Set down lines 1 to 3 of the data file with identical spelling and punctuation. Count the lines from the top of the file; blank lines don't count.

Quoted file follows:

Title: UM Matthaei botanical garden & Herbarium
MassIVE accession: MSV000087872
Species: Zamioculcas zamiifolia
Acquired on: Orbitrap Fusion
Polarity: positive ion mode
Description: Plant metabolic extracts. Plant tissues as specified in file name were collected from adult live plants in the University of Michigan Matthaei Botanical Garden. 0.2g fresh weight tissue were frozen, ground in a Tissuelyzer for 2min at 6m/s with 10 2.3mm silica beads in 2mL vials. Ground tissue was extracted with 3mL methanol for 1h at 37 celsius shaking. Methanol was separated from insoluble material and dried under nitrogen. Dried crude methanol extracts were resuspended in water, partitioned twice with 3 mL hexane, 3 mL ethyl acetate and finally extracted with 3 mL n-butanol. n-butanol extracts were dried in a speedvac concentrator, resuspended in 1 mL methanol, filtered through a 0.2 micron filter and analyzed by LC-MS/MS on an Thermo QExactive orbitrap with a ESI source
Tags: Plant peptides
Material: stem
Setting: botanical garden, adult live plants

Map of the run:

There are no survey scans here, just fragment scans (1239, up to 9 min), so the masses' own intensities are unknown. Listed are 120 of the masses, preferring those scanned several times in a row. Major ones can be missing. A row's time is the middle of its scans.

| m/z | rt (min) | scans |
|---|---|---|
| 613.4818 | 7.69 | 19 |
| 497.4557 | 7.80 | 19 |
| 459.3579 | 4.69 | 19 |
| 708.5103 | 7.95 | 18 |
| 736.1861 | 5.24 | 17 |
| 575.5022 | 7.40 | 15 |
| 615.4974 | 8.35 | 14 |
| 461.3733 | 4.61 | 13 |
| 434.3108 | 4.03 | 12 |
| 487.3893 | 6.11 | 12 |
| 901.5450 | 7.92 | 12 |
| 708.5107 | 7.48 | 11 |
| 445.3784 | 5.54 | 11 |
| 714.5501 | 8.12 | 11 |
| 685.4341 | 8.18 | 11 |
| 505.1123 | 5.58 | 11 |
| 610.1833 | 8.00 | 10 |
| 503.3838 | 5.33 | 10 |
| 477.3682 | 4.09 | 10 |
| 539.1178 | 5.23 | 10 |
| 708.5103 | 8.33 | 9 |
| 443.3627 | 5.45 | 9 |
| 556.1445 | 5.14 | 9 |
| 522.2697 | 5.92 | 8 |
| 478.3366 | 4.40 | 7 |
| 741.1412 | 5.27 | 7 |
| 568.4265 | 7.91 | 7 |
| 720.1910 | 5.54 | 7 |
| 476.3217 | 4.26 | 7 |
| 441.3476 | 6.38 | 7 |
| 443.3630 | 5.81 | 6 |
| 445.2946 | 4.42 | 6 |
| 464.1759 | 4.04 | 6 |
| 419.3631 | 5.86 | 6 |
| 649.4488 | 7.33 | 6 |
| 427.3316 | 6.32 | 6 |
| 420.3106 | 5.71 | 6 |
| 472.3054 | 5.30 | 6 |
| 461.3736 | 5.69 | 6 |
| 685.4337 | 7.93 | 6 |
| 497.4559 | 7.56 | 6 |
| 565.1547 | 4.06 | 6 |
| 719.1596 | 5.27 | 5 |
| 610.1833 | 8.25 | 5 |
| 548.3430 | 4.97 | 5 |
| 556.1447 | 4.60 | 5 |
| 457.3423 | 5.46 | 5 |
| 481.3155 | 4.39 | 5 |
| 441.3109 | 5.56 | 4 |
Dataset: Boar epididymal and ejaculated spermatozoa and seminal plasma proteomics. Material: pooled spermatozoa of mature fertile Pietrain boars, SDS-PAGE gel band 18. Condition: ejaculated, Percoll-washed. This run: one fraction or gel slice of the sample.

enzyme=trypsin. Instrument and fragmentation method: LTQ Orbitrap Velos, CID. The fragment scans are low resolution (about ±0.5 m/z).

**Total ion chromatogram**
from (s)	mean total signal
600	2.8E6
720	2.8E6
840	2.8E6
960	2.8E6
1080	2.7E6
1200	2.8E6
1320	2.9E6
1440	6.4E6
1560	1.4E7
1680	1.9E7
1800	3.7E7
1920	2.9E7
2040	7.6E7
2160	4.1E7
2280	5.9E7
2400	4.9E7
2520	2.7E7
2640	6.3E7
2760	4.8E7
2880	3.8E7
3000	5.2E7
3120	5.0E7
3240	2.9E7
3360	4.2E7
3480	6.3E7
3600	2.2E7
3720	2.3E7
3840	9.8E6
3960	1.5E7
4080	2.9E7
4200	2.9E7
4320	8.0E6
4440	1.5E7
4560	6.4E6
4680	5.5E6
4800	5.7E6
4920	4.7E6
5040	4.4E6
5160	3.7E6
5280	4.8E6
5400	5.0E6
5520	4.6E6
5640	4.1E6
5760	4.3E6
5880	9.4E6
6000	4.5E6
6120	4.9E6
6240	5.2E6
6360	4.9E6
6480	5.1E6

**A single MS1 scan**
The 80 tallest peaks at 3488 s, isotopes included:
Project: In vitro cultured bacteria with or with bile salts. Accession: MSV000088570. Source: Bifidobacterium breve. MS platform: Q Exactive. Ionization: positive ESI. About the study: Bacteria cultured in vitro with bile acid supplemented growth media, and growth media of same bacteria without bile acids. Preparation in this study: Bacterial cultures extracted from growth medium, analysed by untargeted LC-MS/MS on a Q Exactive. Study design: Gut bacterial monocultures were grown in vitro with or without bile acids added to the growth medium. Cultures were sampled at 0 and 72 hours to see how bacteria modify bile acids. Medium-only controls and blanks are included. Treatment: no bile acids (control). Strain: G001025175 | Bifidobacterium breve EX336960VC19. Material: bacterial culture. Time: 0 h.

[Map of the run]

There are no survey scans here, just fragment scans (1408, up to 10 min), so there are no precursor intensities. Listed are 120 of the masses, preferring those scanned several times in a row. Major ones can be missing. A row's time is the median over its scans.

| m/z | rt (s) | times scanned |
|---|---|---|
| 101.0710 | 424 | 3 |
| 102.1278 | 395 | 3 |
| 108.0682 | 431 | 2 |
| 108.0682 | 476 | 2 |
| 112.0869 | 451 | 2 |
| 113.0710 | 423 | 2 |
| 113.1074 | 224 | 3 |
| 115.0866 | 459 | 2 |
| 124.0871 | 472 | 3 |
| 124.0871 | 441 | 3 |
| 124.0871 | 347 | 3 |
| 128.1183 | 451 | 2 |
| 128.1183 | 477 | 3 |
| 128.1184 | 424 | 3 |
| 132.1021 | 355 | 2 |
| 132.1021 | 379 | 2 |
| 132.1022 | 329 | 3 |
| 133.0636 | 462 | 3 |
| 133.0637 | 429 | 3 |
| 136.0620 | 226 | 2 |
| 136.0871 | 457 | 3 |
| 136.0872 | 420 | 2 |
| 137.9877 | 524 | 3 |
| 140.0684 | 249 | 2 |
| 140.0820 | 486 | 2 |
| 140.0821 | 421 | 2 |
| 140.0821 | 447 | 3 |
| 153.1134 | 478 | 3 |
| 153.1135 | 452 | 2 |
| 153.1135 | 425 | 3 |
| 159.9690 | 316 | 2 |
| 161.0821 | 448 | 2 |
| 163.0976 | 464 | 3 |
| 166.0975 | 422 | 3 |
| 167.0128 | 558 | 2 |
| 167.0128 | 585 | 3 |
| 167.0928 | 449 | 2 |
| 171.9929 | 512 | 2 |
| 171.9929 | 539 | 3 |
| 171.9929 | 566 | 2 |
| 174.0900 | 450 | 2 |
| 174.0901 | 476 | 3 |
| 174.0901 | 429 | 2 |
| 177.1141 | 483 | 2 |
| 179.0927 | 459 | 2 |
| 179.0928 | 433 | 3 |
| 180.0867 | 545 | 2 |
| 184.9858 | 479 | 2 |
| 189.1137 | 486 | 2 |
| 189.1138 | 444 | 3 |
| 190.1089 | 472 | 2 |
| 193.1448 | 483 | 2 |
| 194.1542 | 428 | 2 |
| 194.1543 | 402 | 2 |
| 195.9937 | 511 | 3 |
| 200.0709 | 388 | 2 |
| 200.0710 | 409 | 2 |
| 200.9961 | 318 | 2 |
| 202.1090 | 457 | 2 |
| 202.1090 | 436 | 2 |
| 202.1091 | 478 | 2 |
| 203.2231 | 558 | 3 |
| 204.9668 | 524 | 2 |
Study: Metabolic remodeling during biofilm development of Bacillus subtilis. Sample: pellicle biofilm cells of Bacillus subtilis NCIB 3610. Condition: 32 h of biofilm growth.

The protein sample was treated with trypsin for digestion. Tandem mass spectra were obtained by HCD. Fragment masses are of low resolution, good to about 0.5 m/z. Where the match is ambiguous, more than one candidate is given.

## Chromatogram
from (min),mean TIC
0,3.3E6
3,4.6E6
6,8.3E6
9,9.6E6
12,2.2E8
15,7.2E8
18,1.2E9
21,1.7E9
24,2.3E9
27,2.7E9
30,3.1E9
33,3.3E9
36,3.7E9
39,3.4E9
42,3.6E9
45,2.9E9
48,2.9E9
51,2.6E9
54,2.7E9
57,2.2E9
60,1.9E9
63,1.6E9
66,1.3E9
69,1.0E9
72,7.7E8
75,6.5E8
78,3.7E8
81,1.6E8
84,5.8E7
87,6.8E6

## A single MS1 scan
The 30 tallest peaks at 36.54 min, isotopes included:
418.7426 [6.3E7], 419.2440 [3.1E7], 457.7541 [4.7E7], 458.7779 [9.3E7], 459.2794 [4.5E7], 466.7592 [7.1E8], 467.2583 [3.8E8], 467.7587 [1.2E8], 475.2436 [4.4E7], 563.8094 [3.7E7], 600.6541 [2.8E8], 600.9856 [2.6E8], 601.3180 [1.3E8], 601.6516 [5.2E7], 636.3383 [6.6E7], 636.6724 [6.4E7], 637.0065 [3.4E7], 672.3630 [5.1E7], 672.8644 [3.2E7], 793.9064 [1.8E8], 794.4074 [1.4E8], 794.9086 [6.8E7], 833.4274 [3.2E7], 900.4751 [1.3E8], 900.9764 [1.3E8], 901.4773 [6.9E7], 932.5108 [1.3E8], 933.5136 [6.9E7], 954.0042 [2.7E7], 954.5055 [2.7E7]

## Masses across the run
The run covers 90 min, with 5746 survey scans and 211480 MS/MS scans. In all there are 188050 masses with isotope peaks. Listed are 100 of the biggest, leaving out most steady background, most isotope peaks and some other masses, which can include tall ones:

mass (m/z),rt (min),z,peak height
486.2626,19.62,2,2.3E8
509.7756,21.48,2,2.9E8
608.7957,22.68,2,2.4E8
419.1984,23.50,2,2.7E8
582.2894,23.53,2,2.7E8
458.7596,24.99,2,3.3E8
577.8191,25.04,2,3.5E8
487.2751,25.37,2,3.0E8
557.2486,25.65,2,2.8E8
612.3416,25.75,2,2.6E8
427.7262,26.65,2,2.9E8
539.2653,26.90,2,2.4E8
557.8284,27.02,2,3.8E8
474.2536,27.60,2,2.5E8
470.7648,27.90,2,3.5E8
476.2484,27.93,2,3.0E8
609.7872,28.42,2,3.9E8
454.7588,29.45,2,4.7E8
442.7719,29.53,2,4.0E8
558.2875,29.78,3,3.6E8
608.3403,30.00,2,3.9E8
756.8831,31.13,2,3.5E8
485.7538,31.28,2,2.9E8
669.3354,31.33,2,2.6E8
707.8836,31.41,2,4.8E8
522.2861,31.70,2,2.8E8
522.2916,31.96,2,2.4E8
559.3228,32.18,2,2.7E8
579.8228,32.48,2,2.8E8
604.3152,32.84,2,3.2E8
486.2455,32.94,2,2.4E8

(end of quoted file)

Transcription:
Title: UM Matthaei botanical garden & Herbarium
MassIVE accession: MSV000087872
Species: Zamioculcas zamiifolia